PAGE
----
They looked like painted on mustaches.

Groucho Marx mustaches.

Over her eyes.

It didn't help that the thickest part was drawn well towards the bridge of her nose, looking like she's had a uni-brow, but someone erased a space in the middle.

How is this attractive?

Then there are the shavers.

Why would anyone shave off perfectly good eyebrows so that they could pencil in fake ones?  In odd shapes, no less.  I once saw a woman on the bus with eyebrows painted on where no eyebrows would possibly grow.  Her natural browline, devoide of hair, was completely ignored in favour of this weird, clown-like arc that went half way up her forehead at its highest point.

I realize I'm blessed with well shaped eyebrows.  How I managed that, with my mother's non-existant ones and my father's bushy visors, I have no idea, but all my siblings and I have pretty normal eyebrows.  No stray hairs growing in weird places.  No unibrows.  Still, according to fashion, I should be plucking, threading or waxing them anyway.  Then painting them.  Screw that! 

I'll save my eyebrow painting for Halloween.

Friday, November 20, 2009

I wonder how media play this will get?

Climategate: the final nail in the coffin of "Anthropogenic Global Warming?"

But perhaps the most damaging revelations  – the scientific equivalent of the Telegraph’s MPs’ expenses scandal – are those concerning the way Warmist scientists may variously have manipulated or suppressed evidence in order to support their cause.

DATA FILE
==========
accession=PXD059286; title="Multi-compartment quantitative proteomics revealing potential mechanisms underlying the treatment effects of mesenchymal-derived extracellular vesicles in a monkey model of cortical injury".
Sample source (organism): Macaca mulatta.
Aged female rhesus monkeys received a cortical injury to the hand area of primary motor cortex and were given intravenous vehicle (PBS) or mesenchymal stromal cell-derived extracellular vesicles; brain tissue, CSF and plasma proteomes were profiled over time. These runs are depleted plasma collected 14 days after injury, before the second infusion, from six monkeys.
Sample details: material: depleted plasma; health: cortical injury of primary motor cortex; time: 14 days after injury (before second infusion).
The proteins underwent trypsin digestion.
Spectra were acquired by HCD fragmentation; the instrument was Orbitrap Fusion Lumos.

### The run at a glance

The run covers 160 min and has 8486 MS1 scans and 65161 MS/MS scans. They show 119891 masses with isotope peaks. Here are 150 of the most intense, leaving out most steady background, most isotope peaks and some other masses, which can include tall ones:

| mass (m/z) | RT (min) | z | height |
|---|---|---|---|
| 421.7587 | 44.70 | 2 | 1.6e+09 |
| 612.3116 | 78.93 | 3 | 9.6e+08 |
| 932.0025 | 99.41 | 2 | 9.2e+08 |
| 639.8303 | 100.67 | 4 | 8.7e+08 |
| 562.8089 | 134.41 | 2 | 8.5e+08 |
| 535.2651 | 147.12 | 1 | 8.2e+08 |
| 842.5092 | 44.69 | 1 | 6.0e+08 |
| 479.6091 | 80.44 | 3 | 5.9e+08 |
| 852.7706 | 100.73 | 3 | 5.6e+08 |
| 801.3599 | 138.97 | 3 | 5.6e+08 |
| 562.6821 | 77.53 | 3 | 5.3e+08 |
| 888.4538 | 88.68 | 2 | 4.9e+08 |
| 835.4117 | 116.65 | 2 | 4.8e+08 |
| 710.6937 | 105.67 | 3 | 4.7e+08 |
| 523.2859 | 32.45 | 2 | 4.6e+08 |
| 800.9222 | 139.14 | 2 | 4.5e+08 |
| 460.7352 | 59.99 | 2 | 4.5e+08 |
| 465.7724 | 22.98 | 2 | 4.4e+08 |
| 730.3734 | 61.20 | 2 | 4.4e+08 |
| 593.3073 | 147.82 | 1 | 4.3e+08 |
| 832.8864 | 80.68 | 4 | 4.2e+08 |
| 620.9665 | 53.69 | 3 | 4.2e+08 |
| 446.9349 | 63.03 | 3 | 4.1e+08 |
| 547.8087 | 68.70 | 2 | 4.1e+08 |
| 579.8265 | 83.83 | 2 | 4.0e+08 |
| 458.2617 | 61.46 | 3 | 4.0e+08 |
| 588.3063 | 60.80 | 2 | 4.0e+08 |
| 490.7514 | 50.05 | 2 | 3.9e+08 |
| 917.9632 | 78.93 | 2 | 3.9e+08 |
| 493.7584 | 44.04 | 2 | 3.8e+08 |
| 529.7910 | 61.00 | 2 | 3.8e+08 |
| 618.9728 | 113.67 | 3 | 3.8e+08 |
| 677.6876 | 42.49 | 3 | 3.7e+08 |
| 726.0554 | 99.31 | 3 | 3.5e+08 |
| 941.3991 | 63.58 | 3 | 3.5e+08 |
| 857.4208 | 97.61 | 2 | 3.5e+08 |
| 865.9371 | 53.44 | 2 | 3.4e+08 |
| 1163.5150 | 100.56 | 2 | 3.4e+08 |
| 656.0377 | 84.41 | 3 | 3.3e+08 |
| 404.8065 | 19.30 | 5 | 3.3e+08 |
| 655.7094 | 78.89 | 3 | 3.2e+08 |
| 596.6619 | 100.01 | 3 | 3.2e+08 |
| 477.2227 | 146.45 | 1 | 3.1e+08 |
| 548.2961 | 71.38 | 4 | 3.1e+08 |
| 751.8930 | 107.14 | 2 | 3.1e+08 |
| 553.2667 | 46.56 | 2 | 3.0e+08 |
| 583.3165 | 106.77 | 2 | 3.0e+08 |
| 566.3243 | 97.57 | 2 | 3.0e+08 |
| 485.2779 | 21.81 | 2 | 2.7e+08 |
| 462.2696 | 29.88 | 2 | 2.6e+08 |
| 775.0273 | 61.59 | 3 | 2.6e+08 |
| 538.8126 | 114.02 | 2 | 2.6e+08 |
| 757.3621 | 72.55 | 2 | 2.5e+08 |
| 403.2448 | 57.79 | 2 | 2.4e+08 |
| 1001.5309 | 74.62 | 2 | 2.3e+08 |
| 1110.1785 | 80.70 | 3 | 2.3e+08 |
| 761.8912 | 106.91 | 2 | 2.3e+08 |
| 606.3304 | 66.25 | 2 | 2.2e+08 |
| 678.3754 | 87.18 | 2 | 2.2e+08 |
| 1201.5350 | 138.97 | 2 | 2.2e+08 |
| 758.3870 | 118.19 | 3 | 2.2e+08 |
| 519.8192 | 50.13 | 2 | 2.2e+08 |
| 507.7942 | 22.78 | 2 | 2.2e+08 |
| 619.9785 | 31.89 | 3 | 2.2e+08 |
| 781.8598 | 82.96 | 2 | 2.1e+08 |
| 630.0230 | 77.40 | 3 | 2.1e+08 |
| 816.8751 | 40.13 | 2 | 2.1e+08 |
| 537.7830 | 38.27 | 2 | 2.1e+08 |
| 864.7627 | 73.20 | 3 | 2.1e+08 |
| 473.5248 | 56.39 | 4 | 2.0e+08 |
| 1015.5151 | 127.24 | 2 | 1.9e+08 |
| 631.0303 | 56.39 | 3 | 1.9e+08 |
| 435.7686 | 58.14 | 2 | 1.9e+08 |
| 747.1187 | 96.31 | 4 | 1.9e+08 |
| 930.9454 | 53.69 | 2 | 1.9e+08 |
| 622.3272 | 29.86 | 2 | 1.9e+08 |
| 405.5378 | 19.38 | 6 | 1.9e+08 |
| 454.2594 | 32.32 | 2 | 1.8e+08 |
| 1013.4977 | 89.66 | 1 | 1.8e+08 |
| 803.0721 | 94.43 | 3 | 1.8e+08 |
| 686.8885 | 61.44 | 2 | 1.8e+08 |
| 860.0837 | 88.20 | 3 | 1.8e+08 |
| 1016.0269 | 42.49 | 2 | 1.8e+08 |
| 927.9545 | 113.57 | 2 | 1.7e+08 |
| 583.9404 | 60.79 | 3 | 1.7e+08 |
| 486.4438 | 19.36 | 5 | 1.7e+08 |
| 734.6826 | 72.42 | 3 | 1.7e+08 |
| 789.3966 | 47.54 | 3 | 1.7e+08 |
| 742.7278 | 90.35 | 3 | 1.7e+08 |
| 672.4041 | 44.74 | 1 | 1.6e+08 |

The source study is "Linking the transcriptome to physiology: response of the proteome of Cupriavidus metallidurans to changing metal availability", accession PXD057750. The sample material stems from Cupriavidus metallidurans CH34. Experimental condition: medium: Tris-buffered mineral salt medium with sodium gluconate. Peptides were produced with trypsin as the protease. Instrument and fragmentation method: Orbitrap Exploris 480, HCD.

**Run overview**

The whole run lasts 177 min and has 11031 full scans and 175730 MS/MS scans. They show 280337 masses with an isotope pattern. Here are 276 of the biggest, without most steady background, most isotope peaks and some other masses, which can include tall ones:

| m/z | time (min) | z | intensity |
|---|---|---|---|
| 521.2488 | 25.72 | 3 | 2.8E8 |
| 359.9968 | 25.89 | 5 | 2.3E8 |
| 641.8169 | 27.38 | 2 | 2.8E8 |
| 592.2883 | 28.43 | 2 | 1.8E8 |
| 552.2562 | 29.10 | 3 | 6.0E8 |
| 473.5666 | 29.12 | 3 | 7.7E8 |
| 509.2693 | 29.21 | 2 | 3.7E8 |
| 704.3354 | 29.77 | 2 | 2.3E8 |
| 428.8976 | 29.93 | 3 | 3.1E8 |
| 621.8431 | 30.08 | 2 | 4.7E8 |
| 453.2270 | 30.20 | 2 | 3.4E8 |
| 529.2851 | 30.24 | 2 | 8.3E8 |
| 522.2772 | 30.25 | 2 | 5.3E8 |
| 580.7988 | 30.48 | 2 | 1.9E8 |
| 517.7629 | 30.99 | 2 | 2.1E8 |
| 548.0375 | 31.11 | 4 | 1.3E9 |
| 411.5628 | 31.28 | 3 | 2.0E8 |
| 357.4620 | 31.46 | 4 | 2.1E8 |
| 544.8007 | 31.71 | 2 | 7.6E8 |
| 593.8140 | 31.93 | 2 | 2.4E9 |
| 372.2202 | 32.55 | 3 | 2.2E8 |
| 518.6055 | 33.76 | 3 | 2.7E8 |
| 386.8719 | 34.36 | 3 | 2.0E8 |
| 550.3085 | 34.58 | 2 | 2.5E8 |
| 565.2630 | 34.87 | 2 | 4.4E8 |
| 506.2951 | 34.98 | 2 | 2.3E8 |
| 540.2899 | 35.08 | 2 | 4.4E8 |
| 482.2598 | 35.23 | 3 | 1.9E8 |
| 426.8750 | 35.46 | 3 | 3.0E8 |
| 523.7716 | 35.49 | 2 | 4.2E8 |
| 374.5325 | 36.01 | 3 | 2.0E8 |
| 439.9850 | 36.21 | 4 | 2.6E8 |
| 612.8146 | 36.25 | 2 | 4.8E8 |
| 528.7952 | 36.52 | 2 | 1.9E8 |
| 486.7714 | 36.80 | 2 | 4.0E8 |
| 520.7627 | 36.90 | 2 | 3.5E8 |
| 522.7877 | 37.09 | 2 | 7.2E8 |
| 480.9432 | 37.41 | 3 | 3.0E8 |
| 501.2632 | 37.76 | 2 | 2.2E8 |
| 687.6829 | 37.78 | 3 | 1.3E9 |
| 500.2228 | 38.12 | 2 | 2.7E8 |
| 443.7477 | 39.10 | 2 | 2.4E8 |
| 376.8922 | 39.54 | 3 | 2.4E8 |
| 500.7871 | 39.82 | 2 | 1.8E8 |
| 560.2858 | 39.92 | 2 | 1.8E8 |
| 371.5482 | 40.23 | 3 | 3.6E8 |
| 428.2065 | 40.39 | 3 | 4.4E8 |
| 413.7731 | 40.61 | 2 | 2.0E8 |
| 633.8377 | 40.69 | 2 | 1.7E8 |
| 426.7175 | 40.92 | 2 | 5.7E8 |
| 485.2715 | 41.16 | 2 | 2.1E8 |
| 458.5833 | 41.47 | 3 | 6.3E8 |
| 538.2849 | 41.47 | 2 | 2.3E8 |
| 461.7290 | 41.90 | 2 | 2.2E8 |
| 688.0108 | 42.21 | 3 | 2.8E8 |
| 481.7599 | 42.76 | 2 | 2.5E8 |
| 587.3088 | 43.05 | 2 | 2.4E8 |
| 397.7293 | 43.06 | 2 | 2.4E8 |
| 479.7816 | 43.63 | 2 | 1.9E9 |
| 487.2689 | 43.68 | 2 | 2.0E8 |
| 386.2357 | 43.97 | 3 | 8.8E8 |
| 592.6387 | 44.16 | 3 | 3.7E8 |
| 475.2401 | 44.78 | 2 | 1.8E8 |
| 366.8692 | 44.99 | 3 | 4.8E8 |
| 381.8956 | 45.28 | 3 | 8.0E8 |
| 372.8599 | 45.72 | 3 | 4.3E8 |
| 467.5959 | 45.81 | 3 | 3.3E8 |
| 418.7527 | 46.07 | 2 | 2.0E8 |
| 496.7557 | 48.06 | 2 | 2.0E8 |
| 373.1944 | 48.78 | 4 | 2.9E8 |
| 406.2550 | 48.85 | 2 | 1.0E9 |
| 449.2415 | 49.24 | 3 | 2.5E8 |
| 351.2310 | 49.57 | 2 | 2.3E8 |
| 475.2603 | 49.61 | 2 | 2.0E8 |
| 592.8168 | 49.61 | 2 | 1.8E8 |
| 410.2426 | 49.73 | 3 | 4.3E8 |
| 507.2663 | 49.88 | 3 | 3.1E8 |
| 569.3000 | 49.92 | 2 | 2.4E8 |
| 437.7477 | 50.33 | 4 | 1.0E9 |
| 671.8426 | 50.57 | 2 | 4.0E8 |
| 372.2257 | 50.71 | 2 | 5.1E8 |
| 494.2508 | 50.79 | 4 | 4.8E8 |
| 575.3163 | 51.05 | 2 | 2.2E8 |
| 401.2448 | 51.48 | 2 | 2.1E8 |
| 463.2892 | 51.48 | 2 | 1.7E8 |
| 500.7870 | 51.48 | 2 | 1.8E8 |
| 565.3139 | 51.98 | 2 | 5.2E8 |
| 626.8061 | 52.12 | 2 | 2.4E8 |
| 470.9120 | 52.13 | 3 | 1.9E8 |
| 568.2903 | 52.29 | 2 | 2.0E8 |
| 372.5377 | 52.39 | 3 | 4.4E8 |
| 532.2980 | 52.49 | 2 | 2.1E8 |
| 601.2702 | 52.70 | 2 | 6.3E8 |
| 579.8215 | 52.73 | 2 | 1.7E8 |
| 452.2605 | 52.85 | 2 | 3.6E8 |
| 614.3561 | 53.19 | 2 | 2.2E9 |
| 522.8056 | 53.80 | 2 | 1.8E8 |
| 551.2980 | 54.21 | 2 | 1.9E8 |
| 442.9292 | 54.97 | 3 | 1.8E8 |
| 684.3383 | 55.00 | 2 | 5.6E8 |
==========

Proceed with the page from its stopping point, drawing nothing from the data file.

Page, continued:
Which was already known, though ignored, even encouraged, by the MSM and speical interest groups.

So what do you think?  Right now, there's nothing to suggest the hacked data is anything but genuine.  Will this finally reveal AGW alarmism for the lie it is, or will it get buried?

Thursday, November 19, 2009

Tuesday, November 17, 2009

Quote for thought...

Rights! There are no rights whatever without corresponding duties.
Samuel Taylor Coleridge
(1772-1834)

Tuesday, November 10, 2009

Munk Debates on climate change

I'm really looking forward to the Dec. 1 live webcast Munk Debate on climate change.

C02 levels in the atmosphere are climbing steadily higher. Some believe this is having a devastating effect on humans and nature, while others argue that the threat has been overstated. Is this the moment for a bold international treaty to curb carbon emissions? Or, are the social and economic costs of reducing C02 emissions too high in world where a billion people live on a dollar or less a day?

 There are 4 people to take part in this debate, two on each side.  They all have two things in common.  All of them are published authors, and none of them are climate "experts."

Those listed on the "con" side are Lord Nigel Lawson and Bjorn Lomborg.  A strong showing there, I think.

Lord Lawson is by far the most distinquished of the bunch, IMO.  He had a long and distinquished career in journalism before turning to politics.  He served as Energy Secretary and Chancellor of the Exchequer, and advisor to former British PM, Margaret Thatcher.  The positive economic results of his tenure are known as "The Lawson Boom."  He's well informed, logical, and has a backbone - something that seems to be missing in most politicians.

Also on the "con" side is Bjorn Lomborg.  It should be noted that Lomborg actually believes in AGW.  His arguement is that trying to stop or control climate change is a waste of resources, and that it would be much more prudent to use those resources differently.  An economist, he organised the "Copenhagen Consensus" to get together some of the top minds in the field to look at where it would be most effective to use our resources.